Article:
Equine Portraits

Mini Pastel Horse Portrait

Am posting this little demo to format my blog and get everything working.  This pastel is 5.5 inches by 8 inches and is one of my favorite sizes to create.  There is something intimate about these little beauties that I really love and you’d think that because they’re small they would be easier to do.  However, they take just as much work as larger pieces and sometimes are even more detailed and difficult.   But the end result usually creates a desire in me to do the next one…and the next one… and (you get the idea!)

The Making Of An Equine Portrait

This is the first blog I’ve posted for a new website, one that I’ve been building in between portrait commissions.  I’m doing most work now in pastel as it seems really popular with my clients and I love being able to get to the detail, (otherwise known as the ‘heart of the matter’ or ‘just the facts, ma’am’, which I work up from photos, either ones people supply or my own. But this also brings me to my next point.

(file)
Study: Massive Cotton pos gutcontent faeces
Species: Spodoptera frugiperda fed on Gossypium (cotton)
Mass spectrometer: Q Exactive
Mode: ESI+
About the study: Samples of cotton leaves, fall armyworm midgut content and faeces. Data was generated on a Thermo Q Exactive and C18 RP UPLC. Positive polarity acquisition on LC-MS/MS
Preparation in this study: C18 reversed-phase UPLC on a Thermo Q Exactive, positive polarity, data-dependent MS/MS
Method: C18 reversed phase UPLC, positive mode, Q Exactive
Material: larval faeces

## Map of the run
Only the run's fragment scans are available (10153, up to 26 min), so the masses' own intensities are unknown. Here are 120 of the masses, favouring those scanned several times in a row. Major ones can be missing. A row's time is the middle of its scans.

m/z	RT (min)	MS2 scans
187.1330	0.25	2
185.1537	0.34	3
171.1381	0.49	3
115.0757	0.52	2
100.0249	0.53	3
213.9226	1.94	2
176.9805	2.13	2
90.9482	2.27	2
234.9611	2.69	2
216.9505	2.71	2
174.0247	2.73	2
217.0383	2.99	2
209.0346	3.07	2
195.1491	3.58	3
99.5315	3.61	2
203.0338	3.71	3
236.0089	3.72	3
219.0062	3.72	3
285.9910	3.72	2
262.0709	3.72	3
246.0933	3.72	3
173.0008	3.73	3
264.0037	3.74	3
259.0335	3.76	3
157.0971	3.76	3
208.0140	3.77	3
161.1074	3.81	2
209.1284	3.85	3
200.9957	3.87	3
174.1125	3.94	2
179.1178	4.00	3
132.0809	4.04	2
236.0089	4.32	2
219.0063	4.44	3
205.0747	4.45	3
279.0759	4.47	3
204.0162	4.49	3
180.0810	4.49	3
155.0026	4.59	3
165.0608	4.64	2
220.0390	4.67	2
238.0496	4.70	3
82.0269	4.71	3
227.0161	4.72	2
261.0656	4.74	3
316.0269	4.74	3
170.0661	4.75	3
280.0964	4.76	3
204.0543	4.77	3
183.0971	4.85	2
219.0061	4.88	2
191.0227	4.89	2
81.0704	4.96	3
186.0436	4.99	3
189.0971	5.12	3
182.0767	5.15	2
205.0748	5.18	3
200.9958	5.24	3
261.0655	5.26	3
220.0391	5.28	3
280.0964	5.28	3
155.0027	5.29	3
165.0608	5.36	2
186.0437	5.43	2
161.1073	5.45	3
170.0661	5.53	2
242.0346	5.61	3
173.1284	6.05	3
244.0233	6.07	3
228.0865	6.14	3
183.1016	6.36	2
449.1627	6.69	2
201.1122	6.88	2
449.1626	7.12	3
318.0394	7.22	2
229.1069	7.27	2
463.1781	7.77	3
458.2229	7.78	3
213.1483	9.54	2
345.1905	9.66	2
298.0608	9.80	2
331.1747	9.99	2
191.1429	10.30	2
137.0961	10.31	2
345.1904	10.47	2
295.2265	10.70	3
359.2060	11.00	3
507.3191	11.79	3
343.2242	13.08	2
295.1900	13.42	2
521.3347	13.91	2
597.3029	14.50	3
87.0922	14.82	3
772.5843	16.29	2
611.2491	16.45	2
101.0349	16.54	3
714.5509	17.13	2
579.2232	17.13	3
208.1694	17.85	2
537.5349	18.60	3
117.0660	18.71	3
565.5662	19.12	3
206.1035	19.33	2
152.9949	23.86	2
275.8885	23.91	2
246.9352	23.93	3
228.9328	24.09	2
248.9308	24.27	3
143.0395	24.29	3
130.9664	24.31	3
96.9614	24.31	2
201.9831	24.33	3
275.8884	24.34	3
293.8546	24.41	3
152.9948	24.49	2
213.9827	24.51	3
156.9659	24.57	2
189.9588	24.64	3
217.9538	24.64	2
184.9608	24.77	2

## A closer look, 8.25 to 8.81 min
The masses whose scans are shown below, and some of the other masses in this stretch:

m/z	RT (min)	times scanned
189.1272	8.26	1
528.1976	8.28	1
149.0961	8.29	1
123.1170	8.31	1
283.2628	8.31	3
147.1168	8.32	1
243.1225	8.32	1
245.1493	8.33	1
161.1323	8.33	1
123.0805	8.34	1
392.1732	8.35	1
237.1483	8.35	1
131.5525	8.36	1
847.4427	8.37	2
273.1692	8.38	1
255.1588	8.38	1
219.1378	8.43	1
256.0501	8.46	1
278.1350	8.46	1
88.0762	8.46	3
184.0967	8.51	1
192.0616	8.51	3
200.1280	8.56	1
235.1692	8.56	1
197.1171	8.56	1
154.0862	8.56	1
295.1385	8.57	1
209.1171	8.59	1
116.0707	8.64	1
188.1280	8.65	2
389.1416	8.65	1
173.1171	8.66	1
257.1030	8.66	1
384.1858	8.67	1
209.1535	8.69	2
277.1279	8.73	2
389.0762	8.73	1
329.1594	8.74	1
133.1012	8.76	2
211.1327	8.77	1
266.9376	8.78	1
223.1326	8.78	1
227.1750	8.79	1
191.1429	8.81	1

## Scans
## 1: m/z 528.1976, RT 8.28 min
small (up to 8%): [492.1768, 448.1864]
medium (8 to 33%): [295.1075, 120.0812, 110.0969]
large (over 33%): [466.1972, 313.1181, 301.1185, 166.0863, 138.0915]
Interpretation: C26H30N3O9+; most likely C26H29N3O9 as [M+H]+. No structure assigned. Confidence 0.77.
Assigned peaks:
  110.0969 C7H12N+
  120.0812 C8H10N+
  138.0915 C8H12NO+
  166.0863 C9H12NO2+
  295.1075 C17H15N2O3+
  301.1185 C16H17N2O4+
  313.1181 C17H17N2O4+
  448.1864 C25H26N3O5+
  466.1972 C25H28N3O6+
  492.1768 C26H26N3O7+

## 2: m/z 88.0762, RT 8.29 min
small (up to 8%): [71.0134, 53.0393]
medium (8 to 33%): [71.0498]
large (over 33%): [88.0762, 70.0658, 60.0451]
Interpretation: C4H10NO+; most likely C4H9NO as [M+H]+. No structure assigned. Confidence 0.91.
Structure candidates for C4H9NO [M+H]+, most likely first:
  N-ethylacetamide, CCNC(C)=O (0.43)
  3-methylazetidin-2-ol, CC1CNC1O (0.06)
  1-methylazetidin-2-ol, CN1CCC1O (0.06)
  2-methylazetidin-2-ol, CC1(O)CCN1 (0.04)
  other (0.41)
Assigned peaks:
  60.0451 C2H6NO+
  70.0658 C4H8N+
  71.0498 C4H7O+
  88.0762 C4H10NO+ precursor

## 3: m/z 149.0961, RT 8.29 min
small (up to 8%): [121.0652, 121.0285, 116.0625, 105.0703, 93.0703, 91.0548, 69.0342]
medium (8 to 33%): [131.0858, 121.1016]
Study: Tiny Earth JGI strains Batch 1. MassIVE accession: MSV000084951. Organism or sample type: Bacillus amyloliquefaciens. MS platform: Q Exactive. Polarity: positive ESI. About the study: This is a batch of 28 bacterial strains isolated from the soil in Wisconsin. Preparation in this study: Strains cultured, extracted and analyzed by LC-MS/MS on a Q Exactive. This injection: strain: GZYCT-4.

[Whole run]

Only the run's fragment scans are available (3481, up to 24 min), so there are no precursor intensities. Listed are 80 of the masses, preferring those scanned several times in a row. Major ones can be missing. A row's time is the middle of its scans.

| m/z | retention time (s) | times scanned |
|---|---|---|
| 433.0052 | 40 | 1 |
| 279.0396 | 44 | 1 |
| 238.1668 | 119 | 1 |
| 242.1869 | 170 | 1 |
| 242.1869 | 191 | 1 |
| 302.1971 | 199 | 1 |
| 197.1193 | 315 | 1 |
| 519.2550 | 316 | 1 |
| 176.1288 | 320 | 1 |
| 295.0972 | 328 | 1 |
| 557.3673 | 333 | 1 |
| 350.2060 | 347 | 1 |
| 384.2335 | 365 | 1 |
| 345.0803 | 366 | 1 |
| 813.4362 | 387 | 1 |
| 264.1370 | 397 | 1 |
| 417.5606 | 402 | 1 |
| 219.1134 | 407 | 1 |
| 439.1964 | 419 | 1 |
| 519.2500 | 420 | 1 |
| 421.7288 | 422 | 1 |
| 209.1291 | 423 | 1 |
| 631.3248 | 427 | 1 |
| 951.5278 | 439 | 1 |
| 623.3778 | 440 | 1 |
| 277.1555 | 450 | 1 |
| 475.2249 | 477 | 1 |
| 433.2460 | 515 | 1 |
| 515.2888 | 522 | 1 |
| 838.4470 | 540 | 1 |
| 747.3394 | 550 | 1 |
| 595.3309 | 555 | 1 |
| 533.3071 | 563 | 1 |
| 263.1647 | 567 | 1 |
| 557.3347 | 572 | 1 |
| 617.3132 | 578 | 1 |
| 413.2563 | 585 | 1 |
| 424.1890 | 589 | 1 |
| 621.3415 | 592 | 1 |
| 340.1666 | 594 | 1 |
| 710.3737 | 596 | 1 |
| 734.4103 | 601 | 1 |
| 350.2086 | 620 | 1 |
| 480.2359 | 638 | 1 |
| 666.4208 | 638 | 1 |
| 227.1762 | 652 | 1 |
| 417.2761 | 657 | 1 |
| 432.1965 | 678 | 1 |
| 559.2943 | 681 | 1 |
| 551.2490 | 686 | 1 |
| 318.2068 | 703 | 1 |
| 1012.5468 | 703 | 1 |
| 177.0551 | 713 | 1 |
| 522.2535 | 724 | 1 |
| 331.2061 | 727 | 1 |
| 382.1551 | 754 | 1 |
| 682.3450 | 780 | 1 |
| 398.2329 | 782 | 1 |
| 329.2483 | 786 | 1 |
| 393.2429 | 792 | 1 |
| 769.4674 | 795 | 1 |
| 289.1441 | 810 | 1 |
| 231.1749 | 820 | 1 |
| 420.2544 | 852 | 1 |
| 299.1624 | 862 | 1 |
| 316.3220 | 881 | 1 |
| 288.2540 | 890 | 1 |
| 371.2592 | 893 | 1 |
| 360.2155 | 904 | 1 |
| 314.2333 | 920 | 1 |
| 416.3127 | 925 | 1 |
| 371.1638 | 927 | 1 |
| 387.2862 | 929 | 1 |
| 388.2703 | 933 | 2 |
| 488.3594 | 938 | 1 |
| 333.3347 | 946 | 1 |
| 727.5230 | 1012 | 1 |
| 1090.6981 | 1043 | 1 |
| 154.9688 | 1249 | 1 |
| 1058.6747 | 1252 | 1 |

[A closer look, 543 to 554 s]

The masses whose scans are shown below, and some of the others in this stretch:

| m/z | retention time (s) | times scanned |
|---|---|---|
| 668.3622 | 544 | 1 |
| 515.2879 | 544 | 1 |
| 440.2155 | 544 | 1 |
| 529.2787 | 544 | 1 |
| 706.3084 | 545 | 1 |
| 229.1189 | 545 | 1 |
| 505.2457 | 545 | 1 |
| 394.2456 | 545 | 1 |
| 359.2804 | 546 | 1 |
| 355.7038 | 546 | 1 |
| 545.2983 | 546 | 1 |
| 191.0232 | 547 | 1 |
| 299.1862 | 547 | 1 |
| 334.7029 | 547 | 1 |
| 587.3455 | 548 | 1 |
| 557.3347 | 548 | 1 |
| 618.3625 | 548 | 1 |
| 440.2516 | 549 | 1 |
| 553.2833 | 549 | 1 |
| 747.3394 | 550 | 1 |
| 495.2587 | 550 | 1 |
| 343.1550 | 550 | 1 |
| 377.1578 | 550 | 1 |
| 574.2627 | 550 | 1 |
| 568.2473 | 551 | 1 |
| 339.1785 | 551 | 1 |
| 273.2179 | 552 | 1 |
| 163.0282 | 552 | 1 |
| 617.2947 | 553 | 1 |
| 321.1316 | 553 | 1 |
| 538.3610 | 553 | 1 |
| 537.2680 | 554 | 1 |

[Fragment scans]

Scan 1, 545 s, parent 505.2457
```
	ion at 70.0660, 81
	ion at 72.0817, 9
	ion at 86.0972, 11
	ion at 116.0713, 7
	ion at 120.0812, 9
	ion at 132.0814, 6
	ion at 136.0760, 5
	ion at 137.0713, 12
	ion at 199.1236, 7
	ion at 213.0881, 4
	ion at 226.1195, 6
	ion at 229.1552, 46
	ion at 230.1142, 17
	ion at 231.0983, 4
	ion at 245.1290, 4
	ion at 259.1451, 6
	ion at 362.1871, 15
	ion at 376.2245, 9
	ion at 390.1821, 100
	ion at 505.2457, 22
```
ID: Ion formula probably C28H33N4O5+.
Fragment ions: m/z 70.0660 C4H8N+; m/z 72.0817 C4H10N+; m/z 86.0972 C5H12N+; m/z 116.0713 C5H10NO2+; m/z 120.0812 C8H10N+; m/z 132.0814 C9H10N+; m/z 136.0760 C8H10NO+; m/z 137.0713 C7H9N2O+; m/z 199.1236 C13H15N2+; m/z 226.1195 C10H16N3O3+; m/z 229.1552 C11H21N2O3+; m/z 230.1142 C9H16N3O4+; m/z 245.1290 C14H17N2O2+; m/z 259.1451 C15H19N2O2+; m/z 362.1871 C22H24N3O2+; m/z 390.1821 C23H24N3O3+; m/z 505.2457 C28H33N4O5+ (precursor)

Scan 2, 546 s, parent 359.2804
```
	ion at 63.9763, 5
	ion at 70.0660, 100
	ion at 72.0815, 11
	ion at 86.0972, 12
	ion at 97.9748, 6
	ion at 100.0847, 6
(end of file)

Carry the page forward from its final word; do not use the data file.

I’ve heard and read several times, “Oh, you ‘just’ copy from photos, (emphasis on ‘just)”  One man several years ago actually became quite vocal about it, went on and on, almost angry.  So I thought I’d clarify that point and say that it’s partly true and also not so true.  I do, as many other artists, work from a main reference photo and yes, when I’m creating a detailed pastel, I like to work from a clear, sharp photo  so I can see the anatomy precisely, then render in my own style, my interpretation.

The Transformation Process

Additionally I ask for the back story, a little history, how the horse came to join the people, that sort of thing.  It helps visualize who this individual is or was and I begin to ‘see’ a more clear picture.  And it has nothing to do with the photo at this point.  It gives me the “Ah hah” moment of the animal.   Usually people enjoy talking about their relationship too.  No one has ever asked them before.  It becomes part of the process.  And somehow that information then makes its way into the drawing or painting itself and that unspoken but now visual bond between the horse and his people is now translated into a tangible forever portrait.   Makes it all so worth it for everyone involved.